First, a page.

Every time, when you buy something expensive, record it in a spreadsheet or even simple notebook. For every purchase, assign a category: going out with friends, clothes, games, electronic devices, sport equipment etc.

  1. Analyze

After regular periods of time make summaries. For you, It will be convenient to adjust it along with days when you receive allowances from your dad. Analyze in what categories you spend most money. Let then imagine consequences of not spending or spending less money into some category.

For instance, when your friends call for you to go out with them (I mean to make purchases, to eat outside, go to cinemas, etc), imagine what social consequences it can cause if you refuse too often. Or maybe you don't consider it as a problem because you are aware that only true friendship remain after being separated across different colleges?

Or for instance consider buying cheaper clothes. Do your girlfriend reject you claiming she won't be with a poor haggard not wearing original Reebook nor Adidas? Or maybe she would understand and be supportive for your long term plans and cheaper shoes would be really enough?

You can also search for totally different alternatives. Consider for instance change your habits. Play more physical activities instead electronic games. Learn how to cook yourself instead of eating out etc...

  1. Planning

After some of first "sprints" let begin plan your expenses. Let assume in advance what amount of money you consider spending for each category. Please review your plan if is really feasible (at the beginning it might be too ambitious, I mean: zero expenses for games, equipment etc... but "nowadays Steve Jobs" is already waiting to announce new i-pad! It will be too difficult to resist the temptation)

Good psychological trick, would be to share your plan with someone close to you. Your mother, said father, sister, girlfriend etc... During the next planning, share your results. You will be subconsciously afraid of admitting in front of them that you broke your commitment.

  1. Next iterations

The serious thing starts just here. If you didn't manage to stick to your previous plan, make "retrospections" what was the cause. An unexpected expense? Your best friend organised field trip on holidays? Consider some minimal budget for unexpected expenses in future plans.

On the other hand, if you spent less than expected for some categories, congratulation! Let now consider some budget cuts in future plans.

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    "Planning is everything, the plans are nothing" -- Dwight Eisenhower. Now that the questioner has the money, practicing financial planning (item 3 above) -- even just drafting an initial one -- is a very valuable part of this exercise; financial planning at the $100 level tends to (oddly) produce skills and behaviors that map directly when planning at higher dollar amounts. Just getting and applying a plan from someone else, not so much. – user117529 Mar 13 at 19:42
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I'm going to paraphrase the most important lesson I learned from a book I read when I was your age called The Richest Man in Babylon.

Pay yourself. Whenever you buy something you're paying other people. When you save and invest, you're paying yourself. If you receive $100, either as an allowance or from work, you were paid. But if you run around handing out $60 for a video game, $10 for download content on the game, and $30 for a new mouse, you just paid everyone else and left nothing for yourself.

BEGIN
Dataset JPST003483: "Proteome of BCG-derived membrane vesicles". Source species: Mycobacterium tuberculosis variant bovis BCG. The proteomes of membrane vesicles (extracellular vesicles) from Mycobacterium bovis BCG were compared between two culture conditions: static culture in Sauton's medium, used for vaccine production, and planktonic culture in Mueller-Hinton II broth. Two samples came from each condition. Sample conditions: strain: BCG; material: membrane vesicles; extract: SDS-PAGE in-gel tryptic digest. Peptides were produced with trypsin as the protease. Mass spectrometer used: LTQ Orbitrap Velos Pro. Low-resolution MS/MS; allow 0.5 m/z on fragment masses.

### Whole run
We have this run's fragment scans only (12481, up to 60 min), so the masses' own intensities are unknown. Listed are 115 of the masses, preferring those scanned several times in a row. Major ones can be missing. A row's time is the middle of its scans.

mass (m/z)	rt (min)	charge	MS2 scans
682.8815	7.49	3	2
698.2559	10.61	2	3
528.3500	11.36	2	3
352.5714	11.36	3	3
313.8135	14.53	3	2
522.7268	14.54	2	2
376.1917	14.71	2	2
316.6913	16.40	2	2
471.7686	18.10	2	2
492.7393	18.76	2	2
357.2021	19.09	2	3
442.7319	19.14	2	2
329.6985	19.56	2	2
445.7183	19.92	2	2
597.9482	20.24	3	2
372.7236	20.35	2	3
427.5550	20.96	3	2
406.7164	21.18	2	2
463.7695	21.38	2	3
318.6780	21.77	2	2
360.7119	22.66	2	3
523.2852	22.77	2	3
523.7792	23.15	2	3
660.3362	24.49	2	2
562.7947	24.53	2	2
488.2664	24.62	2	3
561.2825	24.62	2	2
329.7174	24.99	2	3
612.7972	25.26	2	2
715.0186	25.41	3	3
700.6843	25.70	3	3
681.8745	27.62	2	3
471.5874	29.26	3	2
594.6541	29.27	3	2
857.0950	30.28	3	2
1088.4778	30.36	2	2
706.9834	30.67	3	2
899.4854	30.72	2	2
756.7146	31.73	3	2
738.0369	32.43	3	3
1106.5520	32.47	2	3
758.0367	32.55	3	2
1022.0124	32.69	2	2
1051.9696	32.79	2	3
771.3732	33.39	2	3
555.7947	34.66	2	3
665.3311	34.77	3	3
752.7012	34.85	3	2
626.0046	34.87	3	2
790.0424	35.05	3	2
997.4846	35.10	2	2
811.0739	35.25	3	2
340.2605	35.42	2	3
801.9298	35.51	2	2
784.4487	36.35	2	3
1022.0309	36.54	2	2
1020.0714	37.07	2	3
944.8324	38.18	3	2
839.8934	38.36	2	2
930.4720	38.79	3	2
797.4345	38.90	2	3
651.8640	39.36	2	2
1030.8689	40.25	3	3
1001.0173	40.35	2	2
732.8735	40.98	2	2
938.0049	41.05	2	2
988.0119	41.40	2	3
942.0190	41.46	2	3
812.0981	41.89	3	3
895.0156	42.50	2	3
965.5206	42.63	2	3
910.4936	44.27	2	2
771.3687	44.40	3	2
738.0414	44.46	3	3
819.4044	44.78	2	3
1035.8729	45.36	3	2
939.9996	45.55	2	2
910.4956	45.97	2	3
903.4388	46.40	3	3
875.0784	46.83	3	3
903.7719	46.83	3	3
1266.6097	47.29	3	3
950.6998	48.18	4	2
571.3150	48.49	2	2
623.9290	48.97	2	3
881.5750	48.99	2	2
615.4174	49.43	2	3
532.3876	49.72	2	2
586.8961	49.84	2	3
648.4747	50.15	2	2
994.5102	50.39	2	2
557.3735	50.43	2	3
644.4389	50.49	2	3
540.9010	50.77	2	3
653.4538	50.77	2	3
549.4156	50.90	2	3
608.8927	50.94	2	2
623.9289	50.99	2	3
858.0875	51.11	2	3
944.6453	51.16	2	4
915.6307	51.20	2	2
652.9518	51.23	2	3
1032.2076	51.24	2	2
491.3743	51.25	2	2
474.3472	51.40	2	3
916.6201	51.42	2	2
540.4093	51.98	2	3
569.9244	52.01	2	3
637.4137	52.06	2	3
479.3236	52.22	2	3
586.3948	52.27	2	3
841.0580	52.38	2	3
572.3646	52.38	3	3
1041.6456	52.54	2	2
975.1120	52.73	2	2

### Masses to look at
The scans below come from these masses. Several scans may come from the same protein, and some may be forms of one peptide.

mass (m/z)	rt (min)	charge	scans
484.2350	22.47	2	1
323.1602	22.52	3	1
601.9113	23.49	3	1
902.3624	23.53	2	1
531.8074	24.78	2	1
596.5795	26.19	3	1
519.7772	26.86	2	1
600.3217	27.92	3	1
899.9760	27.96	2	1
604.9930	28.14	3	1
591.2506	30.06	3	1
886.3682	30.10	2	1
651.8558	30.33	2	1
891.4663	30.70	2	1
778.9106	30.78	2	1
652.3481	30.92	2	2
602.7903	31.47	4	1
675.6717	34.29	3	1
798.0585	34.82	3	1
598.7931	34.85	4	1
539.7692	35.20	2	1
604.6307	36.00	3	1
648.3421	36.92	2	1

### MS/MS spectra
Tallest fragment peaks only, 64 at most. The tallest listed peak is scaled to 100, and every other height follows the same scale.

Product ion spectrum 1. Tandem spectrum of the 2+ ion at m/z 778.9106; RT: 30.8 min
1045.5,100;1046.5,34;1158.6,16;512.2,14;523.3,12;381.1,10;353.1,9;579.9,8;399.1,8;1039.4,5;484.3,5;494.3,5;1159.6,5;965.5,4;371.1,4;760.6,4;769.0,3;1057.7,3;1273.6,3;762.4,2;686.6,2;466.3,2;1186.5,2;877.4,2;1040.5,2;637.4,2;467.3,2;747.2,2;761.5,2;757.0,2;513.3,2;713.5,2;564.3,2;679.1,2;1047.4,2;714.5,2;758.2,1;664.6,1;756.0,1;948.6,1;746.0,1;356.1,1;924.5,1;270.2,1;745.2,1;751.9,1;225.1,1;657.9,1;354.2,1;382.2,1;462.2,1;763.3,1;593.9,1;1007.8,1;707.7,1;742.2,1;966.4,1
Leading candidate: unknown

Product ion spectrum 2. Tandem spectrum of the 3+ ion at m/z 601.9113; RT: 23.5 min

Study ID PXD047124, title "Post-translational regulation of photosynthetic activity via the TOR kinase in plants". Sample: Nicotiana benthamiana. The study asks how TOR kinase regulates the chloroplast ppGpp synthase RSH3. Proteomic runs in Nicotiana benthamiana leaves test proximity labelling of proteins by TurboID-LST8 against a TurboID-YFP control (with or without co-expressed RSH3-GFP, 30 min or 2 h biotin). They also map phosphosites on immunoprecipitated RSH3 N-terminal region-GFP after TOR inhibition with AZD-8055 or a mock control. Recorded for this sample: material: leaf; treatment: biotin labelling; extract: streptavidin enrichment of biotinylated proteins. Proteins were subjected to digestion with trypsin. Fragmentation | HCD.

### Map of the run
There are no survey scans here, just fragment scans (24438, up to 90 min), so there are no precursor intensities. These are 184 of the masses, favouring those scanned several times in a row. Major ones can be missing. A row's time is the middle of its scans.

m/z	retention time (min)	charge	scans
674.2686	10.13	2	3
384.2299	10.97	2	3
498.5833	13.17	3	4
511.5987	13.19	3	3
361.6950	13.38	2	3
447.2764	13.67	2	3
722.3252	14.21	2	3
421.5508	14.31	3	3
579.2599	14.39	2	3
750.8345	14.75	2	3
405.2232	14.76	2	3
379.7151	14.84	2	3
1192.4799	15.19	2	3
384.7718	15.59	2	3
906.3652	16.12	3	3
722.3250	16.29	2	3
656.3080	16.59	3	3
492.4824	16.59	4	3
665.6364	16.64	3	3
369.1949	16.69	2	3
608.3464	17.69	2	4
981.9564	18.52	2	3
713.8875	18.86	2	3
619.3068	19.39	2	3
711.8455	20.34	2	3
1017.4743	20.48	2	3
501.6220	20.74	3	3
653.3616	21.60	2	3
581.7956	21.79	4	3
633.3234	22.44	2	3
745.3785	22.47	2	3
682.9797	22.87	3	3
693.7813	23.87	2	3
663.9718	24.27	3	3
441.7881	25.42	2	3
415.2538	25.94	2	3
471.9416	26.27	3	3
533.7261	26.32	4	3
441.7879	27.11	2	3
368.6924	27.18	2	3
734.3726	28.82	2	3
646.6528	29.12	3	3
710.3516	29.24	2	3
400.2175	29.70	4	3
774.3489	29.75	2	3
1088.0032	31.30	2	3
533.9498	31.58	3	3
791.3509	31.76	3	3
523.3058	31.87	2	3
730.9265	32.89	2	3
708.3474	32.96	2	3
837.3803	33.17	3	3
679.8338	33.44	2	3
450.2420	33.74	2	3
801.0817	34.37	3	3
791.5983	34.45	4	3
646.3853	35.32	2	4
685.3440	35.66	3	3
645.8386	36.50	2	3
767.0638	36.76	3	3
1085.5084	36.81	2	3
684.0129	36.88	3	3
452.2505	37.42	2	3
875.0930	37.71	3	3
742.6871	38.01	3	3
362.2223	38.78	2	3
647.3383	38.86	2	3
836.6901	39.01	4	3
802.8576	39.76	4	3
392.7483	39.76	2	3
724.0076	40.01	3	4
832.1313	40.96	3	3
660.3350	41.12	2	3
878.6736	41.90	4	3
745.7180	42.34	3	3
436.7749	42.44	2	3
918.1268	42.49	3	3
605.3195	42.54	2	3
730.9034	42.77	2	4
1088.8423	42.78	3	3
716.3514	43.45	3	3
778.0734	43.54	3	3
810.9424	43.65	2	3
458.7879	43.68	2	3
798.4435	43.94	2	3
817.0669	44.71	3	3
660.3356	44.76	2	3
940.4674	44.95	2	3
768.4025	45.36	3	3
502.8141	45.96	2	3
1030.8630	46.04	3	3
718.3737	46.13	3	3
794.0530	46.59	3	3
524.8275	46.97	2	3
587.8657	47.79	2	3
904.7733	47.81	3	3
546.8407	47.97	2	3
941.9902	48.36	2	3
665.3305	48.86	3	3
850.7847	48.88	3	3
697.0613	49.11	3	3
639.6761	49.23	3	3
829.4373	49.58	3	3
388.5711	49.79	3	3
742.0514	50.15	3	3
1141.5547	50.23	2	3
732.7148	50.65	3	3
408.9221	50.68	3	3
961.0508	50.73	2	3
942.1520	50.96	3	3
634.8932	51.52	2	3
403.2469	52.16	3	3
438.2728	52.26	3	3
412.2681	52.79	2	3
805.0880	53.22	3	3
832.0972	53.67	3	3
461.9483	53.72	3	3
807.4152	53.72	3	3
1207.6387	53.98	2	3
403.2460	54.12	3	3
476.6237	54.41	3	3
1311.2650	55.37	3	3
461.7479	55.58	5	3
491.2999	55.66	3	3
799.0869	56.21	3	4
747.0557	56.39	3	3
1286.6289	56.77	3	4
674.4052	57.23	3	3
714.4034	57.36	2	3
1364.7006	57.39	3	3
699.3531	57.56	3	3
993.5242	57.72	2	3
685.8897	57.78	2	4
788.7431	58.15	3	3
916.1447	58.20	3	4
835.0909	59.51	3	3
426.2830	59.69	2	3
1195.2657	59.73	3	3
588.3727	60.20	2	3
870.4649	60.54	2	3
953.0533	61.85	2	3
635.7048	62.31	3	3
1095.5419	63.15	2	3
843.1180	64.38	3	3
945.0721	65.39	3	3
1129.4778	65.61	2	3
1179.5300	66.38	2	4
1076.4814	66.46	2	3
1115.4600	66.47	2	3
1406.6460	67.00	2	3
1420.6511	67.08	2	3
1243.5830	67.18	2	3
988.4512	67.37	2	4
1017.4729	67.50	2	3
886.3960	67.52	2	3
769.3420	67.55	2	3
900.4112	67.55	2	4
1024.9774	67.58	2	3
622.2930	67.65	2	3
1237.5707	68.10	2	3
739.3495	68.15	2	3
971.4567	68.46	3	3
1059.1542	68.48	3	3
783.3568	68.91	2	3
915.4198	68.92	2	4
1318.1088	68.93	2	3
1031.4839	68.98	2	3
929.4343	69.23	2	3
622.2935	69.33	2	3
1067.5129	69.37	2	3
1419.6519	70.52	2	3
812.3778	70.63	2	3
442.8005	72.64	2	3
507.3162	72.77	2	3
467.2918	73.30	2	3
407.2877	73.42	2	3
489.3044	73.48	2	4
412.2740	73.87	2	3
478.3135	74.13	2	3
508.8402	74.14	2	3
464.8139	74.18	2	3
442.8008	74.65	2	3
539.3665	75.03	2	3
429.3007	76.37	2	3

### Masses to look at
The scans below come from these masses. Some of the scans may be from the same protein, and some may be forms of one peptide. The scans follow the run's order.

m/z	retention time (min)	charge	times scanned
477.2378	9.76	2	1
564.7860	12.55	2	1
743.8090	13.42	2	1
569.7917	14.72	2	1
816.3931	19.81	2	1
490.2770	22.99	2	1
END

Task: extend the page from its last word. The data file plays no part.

The idea of paying myself first shaped my relationship with working, spending and investing. Later in life, I came to the next strong realization that money gives you control in decision making.

I'm sure times have changed but my "trick" to stem spending was to hold the thing I wanted to buy for 10 minutes. I'm in a store, I want a thing, new grips for my BMX bike or something like that. Most of the time, I would get bored and lose interest, the excitement for something new wanes and you're just wandering around with this thing that's way less cool than when you originally saw it. This was particularly effective in learning the difference between a want and a need. I learned that the whole shopping endeavor between buying cool new grips versus a new innertube or flat patch kit was very different. I'd see the cool new thing and want it because it was cool and new, price wasn't an early concern in the process. But inner tubes, I only cared about the price, "want" wasn't even in the equation. Really, I didn't even want the patch kit, but I wanted to ride the bike, so I needed the patch kit. Cool and new fades and it fades quickly.

I'd imagine that it's much more difficult to implement a process like this in the era of online purchases but the idea is to not make purchases out of impulse.

As far as savings vehicles, at your age I had an envelope with a folded up sheet of paper that acted as my bank and ledger stored in a silly overly elaborate hiding place in my room. To me, having a tangible, visual representation of the growth of your savings is important. Feeling the stack of money get thicker over time is more satisfying that a number changing incrementally. In fact, I keep a lock box still with cash in it at home, because I still have that attachment to physical currency. Sure, you won't make any interest income, but a high yield savings account at 2.2% will make $2.22 per year per $100. Your savings is going to grow primarily from contributions and not spending.

Good luck! By even asking this question you are way ahead of your peers I'm sure.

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    That’s actually a great idea! My father once said that if you want something, come back tommorow and see if you still want it. If you still want it then you can think about getting it. – SushiCraft 99 Mar 15 at 8:42